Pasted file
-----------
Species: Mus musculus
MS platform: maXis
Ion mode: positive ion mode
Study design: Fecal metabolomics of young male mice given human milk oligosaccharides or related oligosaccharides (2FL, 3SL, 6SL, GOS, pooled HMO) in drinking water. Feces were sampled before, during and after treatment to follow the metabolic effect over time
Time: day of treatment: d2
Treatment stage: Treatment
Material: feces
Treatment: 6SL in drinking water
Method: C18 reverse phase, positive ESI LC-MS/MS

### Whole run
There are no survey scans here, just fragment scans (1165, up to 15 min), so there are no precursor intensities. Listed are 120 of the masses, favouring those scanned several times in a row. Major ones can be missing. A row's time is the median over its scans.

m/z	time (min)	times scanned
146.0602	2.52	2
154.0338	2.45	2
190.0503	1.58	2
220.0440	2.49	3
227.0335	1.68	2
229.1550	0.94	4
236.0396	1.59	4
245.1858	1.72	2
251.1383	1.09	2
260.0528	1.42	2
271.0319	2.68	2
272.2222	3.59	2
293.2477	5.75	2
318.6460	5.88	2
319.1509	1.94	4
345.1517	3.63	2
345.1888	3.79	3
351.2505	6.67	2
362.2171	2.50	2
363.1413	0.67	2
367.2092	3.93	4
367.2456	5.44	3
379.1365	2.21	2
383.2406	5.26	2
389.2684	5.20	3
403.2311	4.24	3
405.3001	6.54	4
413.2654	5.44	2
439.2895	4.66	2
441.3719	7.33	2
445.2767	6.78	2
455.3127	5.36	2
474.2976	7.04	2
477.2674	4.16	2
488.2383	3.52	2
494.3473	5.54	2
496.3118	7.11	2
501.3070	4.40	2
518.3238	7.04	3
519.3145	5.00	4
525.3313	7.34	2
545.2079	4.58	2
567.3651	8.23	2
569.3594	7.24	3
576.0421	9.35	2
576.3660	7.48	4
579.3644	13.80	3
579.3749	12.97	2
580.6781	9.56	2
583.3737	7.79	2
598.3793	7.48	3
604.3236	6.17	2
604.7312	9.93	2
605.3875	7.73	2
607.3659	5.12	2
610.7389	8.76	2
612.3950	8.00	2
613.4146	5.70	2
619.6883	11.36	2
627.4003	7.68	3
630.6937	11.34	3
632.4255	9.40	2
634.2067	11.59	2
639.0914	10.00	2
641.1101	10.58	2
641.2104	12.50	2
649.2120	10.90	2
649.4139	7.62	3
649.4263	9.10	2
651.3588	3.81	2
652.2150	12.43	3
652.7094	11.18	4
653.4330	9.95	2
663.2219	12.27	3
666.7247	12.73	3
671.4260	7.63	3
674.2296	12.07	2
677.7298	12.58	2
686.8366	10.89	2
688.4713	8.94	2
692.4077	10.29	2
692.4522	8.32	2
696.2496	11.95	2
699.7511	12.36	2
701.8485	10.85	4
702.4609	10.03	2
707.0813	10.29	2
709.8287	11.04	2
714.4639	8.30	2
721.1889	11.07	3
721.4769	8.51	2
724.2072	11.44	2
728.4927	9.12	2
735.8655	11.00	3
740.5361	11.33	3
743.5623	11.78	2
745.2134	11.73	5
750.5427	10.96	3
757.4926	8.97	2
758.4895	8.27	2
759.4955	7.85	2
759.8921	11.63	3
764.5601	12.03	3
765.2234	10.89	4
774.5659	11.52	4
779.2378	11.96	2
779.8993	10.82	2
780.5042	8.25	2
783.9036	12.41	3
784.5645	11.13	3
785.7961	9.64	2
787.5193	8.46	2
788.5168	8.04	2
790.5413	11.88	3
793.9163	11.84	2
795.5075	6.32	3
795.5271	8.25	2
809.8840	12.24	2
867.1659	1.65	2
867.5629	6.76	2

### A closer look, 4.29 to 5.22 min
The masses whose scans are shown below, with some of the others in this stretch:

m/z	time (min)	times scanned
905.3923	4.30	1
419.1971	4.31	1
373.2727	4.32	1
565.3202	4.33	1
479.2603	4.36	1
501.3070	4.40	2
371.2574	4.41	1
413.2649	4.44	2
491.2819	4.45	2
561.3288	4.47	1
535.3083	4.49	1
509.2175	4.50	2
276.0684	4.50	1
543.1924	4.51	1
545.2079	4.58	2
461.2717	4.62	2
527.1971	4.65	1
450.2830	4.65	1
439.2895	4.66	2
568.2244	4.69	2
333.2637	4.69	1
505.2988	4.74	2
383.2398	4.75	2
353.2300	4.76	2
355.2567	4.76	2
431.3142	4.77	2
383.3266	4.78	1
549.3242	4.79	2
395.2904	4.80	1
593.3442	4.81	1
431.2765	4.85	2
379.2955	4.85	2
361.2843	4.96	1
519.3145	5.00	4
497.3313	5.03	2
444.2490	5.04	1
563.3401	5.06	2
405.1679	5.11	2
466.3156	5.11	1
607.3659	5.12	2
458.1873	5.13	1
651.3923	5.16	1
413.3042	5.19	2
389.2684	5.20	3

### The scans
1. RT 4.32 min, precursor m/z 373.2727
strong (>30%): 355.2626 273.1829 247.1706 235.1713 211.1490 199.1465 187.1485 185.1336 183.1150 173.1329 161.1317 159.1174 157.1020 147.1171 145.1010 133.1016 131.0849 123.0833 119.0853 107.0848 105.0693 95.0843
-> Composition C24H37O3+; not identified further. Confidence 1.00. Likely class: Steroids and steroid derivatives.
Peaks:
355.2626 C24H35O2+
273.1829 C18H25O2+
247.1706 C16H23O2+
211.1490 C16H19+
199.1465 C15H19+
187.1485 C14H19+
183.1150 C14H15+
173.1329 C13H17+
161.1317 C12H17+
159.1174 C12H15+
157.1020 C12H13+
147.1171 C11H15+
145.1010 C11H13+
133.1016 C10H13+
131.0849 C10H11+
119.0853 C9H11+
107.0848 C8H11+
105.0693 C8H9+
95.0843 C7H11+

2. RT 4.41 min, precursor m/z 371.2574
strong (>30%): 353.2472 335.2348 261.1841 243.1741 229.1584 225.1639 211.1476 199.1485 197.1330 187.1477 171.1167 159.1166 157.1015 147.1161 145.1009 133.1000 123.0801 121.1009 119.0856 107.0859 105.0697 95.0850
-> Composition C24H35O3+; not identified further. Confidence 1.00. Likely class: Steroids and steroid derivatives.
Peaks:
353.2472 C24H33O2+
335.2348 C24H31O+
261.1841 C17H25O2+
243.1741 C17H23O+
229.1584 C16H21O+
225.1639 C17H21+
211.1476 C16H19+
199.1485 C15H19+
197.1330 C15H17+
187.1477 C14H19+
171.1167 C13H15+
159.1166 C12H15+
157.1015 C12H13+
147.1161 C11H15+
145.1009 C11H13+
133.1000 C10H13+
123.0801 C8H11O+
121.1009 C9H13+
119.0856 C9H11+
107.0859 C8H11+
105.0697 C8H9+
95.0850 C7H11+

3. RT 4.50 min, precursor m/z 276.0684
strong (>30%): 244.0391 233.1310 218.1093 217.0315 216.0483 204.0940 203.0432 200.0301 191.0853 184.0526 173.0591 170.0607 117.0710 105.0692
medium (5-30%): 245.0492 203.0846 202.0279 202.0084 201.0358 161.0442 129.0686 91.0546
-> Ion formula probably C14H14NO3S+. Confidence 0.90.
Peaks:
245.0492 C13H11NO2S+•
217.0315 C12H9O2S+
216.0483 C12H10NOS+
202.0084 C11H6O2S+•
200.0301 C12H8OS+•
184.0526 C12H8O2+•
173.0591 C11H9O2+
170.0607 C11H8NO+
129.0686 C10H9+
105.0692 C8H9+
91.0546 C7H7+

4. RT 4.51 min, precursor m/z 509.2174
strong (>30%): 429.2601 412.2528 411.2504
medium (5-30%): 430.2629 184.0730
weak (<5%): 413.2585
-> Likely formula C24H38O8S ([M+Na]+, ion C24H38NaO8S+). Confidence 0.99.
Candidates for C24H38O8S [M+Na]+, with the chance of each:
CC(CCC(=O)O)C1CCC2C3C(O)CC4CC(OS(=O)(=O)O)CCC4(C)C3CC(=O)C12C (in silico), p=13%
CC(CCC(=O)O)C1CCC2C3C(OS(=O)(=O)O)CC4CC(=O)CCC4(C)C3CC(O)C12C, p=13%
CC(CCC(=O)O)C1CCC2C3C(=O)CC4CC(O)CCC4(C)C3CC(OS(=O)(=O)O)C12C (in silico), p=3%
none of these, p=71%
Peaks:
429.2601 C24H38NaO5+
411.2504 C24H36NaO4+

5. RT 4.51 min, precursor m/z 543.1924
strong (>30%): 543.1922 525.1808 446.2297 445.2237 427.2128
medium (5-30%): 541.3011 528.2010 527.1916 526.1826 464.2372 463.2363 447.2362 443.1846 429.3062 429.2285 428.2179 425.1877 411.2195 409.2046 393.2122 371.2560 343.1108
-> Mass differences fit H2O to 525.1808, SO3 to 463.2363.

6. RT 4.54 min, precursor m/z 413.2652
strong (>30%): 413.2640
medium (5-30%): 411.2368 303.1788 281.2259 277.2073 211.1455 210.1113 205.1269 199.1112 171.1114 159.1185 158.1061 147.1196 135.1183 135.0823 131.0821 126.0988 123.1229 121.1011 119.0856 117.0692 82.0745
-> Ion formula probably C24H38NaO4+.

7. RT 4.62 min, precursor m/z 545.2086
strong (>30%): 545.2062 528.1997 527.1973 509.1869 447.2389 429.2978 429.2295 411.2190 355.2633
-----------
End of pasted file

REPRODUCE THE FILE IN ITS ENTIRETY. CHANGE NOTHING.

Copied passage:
Species: Mus musculus
MS platform: maXis
Ion mode: positive ion mode
Study design: Fecal metabolomics of young male mice given human milk oligosaccharides or related oligosaccharides (2FL, 3SL, 6SL, GOS, pooled HMO) in drinking water. Feces were sampled before, during and after treatment to follow the metabolic effect over time
Time: day of treatment: d2
Treatment stage: Treatment
Material: feces
Treatment: 6SL in drinking water
Method: C18 reverse phase, positive ESI LC-MS/MS

### Whole run
There are no survey scans here, just fragment scans (1165, up to 15 min), so there are no precursor intensities. Listed are 120 of the masses, favouring those scanned several times in a row. Major ones can be missing. A row's time is the median over its scans.

m/z	time (min)	times scanned
146.0602	2.52	2
154.0338	2.45	2
190.0503	1.58	2
220.0440	2.49	3
227.0335	1.68	2
229.1550	0.94	4
236.0396	1.59	4
245.1858	1.72	2
251.1383	1.09	2
260.0528	1.42	2
271.0319	2.68	2
272.2222	3.59	2
293.2477	5.75	2
318.6460	5.88	2
319.1509	1.94	4
345.1517	3.63	2
345.1888	3.79	3
351.2505	6.67	2
362.2171	2.50	2
363.1413	0.67	2
367.2092	3.93	4
367.2456	5.44	3
379.1365	2.21	2
383.2406	5.26	2
389.2684	5.20	3
403.2311	4.24	3
405.3001	6.54	4
413.2654	5.44	2
439.2895	4.66	2
441.3719	7.33	2
445.2767	6.78	2
455.3127	5.36	2
474.2976	7.04	2
477.2674	4.16	2
488.2383	3.52	2
494.3473	5.54	2
496.3118	7.11	2
501.3070	4.40	2
518.3238	7.04	3
519.3145	5.00	4
525.3313	7.34	2
545.2079	4.58	2
567.3651	8.23	2
569.3594	7.24	3
576.0421	9.35	2
576.3660	7.48	4
579.3644	13.80	3
579.3749	12.97	2
580.6781	9.56	2
583.3737	7.79	2
598.3793	7.48	3
604.3236	6.17	2
604.7312	9.93	2
605.3875	7.73	2
607.3659	5.12	2
610.7389	8.76	2
612.3950	8.00	2
613.4146	5.70	2
619.6883	11.36	2
627.4003	7.68	3
630.6937	11.34	3
632.4255	9.40	2
634.2067	11.59	2
639.0914	10.00	2
641.1101	10.58	2
641.2104	12.50	2
649.2120	10.90	2
649.4139	7.62	3
649.4263	9.10	2
651.3588	3.81	2
652.2150	12.43	3
652.7094	11.18	4
653.4330	9.95	2
663.2219	12.27	3
666.7247	12.73	3
671.4260	7.63	3
674.2296	12.07	2
677.7298	12.58	2
686.8366	10.89	2
688.4713	8.94	2
692.4077	10.29	2
692.4522	8.32	2
696.2496	11.95	2
699.7511	12.36	2
701.8485	10.85	4
702.4609	10.03	2
707.0813	10.29	2
709.8287	11.04	2
714.4639	8.30	2
721.1889	11.07	3
721.4769	8.51	2
724.2072	11.44	2
728.4927	9.12	2
735.8655	11.00	3
740.5361	11.33	3
743.5623	11.78	2
745.2134	11.73	5
750.5427	10.96	3
757.4926	8.97	2
758.4895	8.27	2
759.4955	7.85	2
759.8921	11.63	3
764.5601	12.03	3
765.2234	10.89	4
774.5659	11.52	4
779.2378	11.96	2
779.8993	10.82	2
780.5042	8.25	2
783.9036	12.41	3
784.5645	11.13	3
785.7961	9.64	2
787.5193	8.46	2
788.5168	8.04	2
790.5413	11.88	3
793.9163	11.84	2
795.5075	6.32	3
795.5271	8.25	2
809.8840	12.24	2
867.1659	1.65	2
867.5629	6.76	2

### A closer look, 4.29 to 5.22 min
The masses whose scans are shown below, with some of the others in this stretch:

m/z	time (min)	times scanned
905.3923	4.30	1
419.1971	4.31	1
373.2727	4.32	1
565.3202	4.33	1
479.2603	4.36	1
501.3070	4.40	2
371.2574	4.41	1
413.2649	4.44	2
491.2819	4.45	2
561.3288	4.47	1
535.3083	4.49	1
509.2175	4.50	2
276.0684	4.50	1
543.1924	4.51	1
545.2079	4.58	2
461.2717	4.62	2
527.1971	4.65	1
450.2830	4.65	1
439.2895	4.66	2
568.2244	4.69	2
333.2637	4.69	1
505.2988	4.74	2
383.2398	4.75	2
353.2300	4.76	2
355.2567	4.76	2
431.3142	4.77	2
383.3266	4.78	1
549.3242	4.79	2
395.2904	4.80	1
593.3442	4.81	1
431.2765	4.85	2
379.2955	4.85	2
361.2843	4.96	1
519.3145	5.00	4
497.3313	5.03	2
444.2490	5.04	1
563.3401	5.06	2
405.1679	5.11	2
466.3156	5.11	1
607.3659	5.12	2
458.1873	5.13	1
651.3923	5.16	1
413.3042	5.19	2
389.2684	5.20	3

### The scans
1. RT 4.32 min, precursor m/z 373.2727
strong (>30%): 355.2626 273.1829 247.1706 235.1713 211.1490 199.1465 187.1485 185.1336 183.1150 173.1329 161.1317 159.1174 157.1020 147.1171 145.1010 133.1016 131.0849 123.0833 119.0853 107.0848 105.0693 95.0843
-> Composition C24H37O3+; not identified further. Confidence 1.00. Likely class: Steroids and steroid derivatives.
Peaks:
355.2626 C24H35O2+
273.1829 C18H25O2+
247.1706 C16H23O2+
211.1490 C16H19+
199.1465 C15H19+
187.1485 C14H19+
183.1150 C14H15+
173.1329 C13H17+
161.1317 C12H17+
159.1174 C12H15+
157.1020 C12H13+
147.1171 C11H15+
145.1010 C11H13+
133.1016 C10H13+
131.0849 C10H11+
119.0853 C9H11+
107.0848 C8H11+
105.0693 C8H9+
95.0843 C7H11+

2. RT 4.41 min, precursor m/z 371.2574
strong (>30%): 353.2472 335.2348 261.1841 243.1741 229.1584 225.1639 211.1476 199.1485 197.1330 187.1477 171.1167 159.1166 157.1015 147.1161 145.1009 133.1000 123.0801 121.1009 119.0856 107.0859 105.0697 95.0850
-> Composition C24H35O3+; not identified further. Confidence 1.00. Likely class: Steroids and steroid derivatives.
Peaks:
353.2472 C24H33O2+
335.2348 C24H31O+
261.1841 C17H25O2+
243.1741 C17H23O+
229.1584 C16H21O+
225.1639 C17H21+
211.1476 C16H19+
199.1485 C15H19+
197.1330 C15H17+
187.1477 C14H19+
171.1167 C13H15+
159.1166 C12H15+
157.1015 C12H13+
147.1161 C11H15+
145.1009 C11H13+
133.1000 C10H13+
123.0801 C8H11O+
121.1009 C9H13+
119.0856 C9H11+
107.0859 C8H11+
105.0697 C8H9+
95.0850 C7H11+

3. RT 4.50 min, precursor m/z 276.0684
strong (>30%): 244.0391 233.1310 218.1093 217.0315 216.0483 204.0940 203.0432 200.0301 191.0853 184.0526 173.0591 170.0607 117.0710 105.0692
medium (5-30%): 245.0492 203.0846 202.0279 202.0084 201.0358 161.0442 129.0686 91.0546
-> Ion formula probably C14H14NO3S+. Confidence 0.90.
Peaks:
245.0492 C13H11NO2S+•
217.0315 C12H9O2S+
216.0483 C12H10NOS+
202.0084 C11H6O2S+•
200.0301 C12H8OS+•
184.0526 C12H8O2+•
173.0591 C11H9O2+
170.0607 C11H8NO+
129.0686 C10H9+
105.0692 C8H9+
91.0546 C7H7+

4. RT 4.51 min, precursor m/z 509.2174
strong (>30%): 429.2601 412.2528 411.2504
medium (5-30%): 430.2629 184.0730
weak (<5%): 413.2585
-> Likely formula C24H38O8S ([M+Na]+, ion C24H38NaO8S+). Confidence 0.99.
Candidates for C24H38O8S [M+Na]+, with the chance of each:
CC(CCC(=O)O)C1CCC2C3C(O)CC4CC(OS(=O)(=O)O)CCC4(C)C3CC(=O)C12C (in silico), p=13%
CC(CCC(=O)O)C1CCC2C3C(OS(=O)(=O)O)CC4CC(=O)CCC4(C)C3CC(O)C12C, p=13%
CC(CCC(=O)O)C1CCC2C3C(=O)CC4CC(O)CCC4(C)C3CC(OS(=O)(=O)O)C12C (in silico), p=3%
none of these, p=71%
Peaks:
429.2601 C24H38NaO5+
411.2504 C24H36NaO4+

5. RT 4.51 min, precursor m/z 543.1924
strong (>30%): 543.1922 525.1808 446.2297 445.2237 427.2128
medium (5-30%): 541.3011 528.2010 527.1916 526.1826 464.2372 463.2363 447.2362 443.1846 429.3062 429.2285 428.2179 425.1877 411.2195 409.2046 393.2122 371.2560 343.1108
-> Mass differences fit H2O to 525.1808, SO3 to 463.2363.

6. RT 4.54 min, precursor m/z 413.2652
strong (>30%): 413.2640
medium (5-30%): 411.2368 303.1788 281.2259 277.2073 211.1455 210.1113 205.1269 199.1112 171.1114 159.1185 158.1061 147.1196 135.1183 135.0823 131.0821 126.0988 123.1229 121.1011 119.0856 117.0692 82.0745
-> Ion formula probably C24H38NaO4+.

7. RT 4.62 min, precursor m/z 545.2086
strong (>30%): 545.2062 528.1997 527.1973 509.1869 447.2389 429.2978 429.2295 411.2190 355.2633